If the session is not successfully established, a check 70 is made to see whether the failure was attributable to the BIND process. If so, the state of the Verify Not Performed (VNP) flag in the earlier LOCATE reply is checked in operation 71. If the flag state indicates information about the target resource was verified during the LOCATE process, nothing else is done. If, however, the target resource information is found not to have been verified in the earlier LOCATE process, the Verify Not Required flag in a LOCATE request is reset by the originating node in an operation 72 and the LOCATE request is reissued. The reissued LOCATE request will require verification of the location and characteristics of the target resource. If check 70 shows the BIND failed for reasons other than the use of the NVF function, any attempt to establish the session is aborted and the process is ended.
FIG. 7, consisting of FIGS. 7A and 7B taken together, is a flow chart of the steps performed at a network node receiving a LOCATE request. The receiving network node uses the source information in the LOCATE request to create or update a cache entry for the source in an operation 74. A check 76 is then made to see if the target resource is located in the network node's domain directory.
If operation 76 shows that the domain directory has no entry for the target, a check 80 is made to see if such an entry exists in the network node's cross domain directory. If there is no entry for the target resource in the cross domain directory, the LOCATE request is broadcast in operation 82 to those end nodes in the domain that support LOCATE Requests. The network node then waits for responses from those end nodes. If a check 84 reveals that one of the end nodes has responded as the owner of the target resource, the network node will, in operation 86, cache information about the target resource in its domain directory and pass the LOCATE reply to the uptree node.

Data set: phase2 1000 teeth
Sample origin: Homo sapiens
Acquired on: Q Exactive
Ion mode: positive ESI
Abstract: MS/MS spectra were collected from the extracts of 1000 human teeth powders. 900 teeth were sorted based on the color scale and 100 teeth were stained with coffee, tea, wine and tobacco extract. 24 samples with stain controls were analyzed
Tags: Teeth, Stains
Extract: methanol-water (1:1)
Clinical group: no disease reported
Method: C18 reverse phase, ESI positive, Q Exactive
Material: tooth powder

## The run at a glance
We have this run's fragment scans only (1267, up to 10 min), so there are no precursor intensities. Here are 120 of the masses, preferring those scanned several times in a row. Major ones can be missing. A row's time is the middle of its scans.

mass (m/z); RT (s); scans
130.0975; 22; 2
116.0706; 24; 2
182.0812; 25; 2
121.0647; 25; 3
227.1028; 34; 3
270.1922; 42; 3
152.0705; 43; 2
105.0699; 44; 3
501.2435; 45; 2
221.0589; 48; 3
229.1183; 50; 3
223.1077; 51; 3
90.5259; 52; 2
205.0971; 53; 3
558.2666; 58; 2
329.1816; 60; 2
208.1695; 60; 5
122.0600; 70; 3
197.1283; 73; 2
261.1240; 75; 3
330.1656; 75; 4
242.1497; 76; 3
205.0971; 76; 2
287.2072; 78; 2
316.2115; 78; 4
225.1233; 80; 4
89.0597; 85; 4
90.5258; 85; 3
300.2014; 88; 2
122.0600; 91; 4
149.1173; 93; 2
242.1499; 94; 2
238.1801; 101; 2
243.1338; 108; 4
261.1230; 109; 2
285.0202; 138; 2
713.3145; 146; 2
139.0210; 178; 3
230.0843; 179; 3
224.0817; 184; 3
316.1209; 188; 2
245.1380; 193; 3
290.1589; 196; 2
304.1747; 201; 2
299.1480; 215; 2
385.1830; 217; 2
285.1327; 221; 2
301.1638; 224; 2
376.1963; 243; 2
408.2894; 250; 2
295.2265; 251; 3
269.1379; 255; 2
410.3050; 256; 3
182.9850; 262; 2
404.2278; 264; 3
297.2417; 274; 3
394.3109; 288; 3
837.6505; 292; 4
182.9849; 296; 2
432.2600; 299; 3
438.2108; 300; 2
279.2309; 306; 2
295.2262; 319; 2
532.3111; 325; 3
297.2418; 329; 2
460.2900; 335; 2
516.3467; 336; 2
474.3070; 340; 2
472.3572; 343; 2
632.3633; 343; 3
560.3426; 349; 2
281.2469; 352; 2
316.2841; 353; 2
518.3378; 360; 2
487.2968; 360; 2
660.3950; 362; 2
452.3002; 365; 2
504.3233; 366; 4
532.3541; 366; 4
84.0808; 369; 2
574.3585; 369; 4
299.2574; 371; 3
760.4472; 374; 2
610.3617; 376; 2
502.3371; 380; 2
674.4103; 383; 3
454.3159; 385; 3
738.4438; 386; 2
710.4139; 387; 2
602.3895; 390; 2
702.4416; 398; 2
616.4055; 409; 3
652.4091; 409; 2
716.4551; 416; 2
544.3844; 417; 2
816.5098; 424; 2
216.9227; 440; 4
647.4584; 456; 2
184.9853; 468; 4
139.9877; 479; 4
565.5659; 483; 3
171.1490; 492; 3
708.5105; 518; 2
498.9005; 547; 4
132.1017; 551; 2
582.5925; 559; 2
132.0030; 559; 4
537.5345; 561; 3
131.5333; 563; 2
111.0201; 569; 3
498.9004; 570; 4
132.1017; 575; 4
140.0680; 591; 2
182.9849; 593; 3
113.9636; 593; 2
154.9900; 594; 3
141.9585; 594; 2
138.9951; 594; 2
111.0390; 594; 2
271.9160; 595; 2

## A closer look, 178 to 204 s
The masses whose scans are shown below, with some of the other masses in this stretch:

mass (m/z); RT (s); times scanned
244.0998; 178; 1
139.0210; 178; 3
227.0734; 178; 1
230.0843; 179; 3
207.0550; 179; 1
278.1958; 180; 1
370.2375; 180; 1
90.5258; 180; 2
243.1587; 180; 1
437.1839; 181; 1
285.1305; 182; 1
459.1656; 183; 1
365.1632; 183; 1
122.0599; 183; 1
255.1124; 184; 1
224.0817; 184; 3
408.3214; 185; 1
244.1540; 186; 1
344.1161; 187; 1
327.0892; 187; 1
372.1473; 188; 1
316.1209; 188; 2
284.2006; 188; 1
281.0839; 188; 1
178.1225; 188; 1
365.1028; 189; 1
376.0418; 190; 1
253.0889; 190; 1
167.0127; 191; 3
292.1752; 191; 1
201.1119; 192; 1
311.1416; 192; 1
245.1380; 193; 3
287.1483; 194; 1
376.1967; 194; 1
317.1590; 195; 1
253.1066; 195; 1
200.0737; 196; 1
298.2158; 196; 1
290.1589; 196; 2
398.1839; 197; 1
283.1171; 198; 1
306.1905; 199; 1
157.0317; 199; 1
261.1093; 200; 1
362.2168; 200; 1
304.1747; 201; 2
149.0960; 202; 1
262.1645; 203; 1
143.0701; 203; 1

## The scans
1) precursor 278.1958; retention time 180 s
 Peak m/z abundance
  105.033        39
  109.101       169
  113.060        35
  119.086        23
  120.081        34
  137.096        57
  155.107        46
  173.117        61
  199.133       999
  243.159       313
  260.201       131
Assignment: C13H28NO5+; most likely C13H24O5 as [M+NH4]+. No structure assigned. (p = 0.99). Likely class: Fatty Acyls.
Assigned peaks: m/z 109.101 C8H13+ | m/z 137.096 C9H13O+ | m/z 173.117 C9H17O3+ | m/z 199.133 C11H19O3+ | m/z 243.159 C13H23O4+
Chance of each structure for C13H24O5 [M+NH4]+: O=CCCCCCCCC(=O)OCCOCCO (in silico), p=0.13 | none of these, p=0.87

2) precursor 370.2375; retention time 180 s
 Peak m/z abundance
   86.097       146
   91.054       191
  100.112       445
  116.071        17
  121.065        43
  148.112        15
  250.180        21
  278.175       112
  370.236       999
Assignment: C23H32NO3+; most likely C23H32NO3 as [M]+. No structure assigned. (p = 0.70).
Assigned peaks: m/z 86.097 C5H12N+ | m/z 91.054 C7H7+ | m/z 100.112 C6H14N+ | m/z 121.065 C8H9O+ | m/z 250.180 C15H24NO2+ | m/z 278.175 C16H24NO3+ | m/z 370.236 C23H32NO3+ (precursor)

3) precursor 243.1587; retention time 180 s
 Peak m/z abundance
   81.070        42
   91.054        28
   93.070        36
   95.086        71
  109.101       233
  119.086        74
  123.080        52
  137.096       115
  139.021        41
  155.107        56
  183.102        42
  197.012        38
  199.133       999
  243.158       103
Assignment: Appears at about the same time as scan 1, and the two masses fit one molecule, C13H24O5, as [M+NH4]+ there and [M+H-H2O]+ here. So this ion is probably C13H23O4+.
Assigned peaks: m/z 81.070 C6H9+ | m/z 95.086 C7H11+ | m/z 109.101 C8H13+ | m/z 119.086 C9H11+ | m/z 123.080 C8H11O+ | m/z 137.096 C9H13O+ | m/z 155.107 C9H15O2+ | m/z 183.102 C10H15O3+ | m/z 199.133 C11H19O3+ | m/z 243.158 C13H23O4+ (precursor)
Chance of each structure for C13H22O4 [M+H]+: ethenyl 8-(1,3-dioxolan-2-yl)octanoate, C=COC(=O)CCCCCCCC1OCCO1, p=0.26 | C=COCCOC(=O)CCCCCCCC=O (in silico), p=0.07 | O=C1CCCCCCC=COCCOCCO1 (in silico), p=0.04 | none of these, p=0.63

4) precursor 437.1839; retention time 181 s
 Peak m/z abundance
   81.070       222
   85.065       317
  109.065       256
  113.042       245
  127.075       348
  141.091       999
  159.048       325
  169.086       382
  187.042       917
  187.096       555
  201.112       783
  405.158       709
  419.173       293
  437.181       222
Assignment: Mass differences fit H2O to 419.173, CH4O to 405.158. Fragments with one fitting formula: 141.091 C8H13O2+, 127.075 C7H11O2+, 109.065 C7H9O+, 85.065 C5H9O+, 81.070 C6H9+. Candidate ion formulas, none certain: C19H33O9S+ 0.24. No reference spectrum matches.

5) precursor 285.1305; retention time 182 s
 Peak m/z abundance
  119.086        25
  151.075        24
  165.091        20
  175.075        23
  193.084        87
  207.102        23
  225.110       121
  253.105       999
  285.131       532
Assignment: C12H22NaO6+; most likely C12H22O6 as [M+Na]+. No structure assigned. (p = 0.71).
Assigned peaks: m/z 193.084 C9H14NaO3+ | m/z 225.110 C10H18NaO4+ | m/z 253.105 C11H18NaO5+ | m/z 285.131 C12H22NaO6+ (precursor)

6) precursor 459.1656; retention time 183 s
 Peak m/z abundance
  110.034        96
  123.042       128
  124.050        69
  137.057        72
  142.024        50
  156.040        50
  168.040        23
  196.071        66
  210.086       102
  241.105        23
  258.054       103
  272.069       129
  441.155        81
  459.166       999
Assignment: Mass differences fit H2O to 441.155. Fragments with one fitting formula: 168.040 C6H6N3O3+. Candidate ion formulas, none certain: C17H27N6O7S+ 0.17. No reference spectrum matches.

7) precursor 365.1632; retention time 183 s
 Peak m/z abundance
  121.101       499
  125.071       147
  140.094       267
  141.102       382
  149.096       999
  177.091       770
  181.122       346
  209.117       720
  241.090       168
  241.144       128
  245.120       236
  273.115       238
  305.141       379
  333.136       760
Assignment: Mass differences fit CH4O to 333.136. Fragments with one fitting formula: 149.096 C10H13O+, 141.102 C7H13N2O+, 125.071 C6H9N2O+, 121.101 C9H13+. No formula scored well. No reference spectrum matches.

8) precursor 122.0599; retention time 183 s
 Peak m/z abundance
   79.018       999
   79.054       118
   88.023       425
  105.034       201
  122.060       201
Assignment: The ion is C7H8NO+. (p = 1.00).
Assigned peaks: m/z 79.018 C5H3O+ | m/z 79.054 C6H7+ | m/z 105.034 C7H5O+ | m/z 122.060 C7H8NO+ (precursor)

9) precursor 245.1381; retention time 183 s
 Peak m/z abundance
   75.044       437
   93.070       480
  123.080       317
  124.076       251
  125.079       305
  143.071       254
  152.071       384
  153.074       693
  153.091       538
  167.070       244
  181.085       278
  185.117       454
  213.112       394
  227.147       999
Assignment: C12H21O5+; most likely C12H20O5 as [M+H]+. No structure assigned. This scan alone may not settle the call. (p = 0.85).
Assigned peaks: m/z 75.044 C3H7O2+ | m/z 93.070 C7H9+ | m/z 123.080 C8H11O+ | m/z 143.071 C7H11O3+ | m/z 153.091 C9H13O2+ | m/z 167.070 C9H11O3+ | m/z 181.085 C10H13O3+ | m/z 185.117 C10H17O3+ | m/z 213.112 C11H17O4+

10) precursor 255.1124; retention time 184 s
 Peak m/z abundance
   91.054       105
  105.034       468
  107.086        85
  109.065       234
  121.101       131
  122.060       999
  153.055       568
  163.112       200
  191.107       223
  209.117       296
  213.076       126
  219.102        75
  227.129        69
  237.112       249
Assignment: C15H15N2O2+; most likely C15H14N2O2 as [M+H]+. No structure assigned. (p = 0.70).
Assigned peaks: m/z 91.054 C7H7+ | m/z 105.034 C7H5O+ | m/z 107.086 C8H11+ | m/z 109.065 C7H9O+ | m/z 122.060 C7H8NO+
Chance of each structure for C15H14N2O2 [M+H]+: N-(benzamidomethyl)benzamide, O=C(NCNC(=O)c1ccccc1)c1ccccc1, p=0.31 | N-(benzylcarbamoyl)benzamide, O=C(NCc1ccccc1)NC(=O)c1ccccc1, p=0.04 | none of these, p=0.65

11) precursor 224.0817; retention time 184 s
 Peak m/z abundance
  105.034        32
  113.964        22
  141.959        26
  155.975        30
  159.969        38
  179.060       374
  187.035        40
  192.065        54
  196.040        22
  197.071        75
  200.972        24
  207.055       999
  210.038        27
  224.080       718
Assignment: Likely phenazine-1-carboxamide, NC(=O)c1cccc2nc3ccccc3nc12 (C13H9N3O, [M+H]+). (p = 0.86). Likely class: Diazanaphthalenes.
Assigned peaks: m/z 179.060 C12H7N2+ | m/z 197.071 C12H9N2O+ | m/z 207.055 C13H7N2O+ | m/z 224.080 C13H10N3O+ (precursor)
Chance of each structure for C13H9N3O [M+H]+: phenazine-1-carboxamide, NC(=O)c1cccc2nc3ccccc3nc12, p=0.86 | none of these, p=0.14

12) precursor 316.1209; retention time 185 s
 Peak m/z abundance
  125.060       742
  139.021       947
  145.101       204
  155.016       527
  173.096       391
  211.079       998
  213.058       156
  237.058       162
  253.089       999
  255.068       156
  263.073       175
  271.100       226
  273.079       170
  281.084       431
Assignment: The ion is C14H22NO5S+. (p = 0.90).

If operation 84 indicates that the target resource can not be found in the domain, a broadcast search is initiated in operation 88 and the broadcasting node waits for LOCATE replies from those nodes. As indicated earlier, the LOCATE request will be broadcast beyond the immediately adjacent nodes. Also, as noted earlier, the broadcast search is performed by the network node serving the source resource if no central directory node is defined in the network. If a central directory node is defined, that node initiates the broadcast search.
If a check 90 shows the broadcasting node receives at least one positive LOCATE reply, meaning the target resource has been found, information in the LOCATE reply is used to create a cache entry in an operation 92. It is possible or even likely that a node may receive multiple positive replies. All positive replies after the first are ignored by the node. The LOCATE reply is then passed to the uptree node. The fact that a target resource has been found does not necessarily mean the resource is currently available. It may mean that the resource exists, but is temporarily inaccessible.
It is possible that the target resource may be unknown to any of the nodes in the network. Commonly, an unknown resource is one that existed at one time but which has been removed from the network for some reason. If check 90 shows that no positive LOCATE replies are received as a result of the broadcast, a negative cache entry, indicating an unknown target, is generated in an operation 94 and a LOCATE reply with an appropriate sense code or value is passed to the uptree node.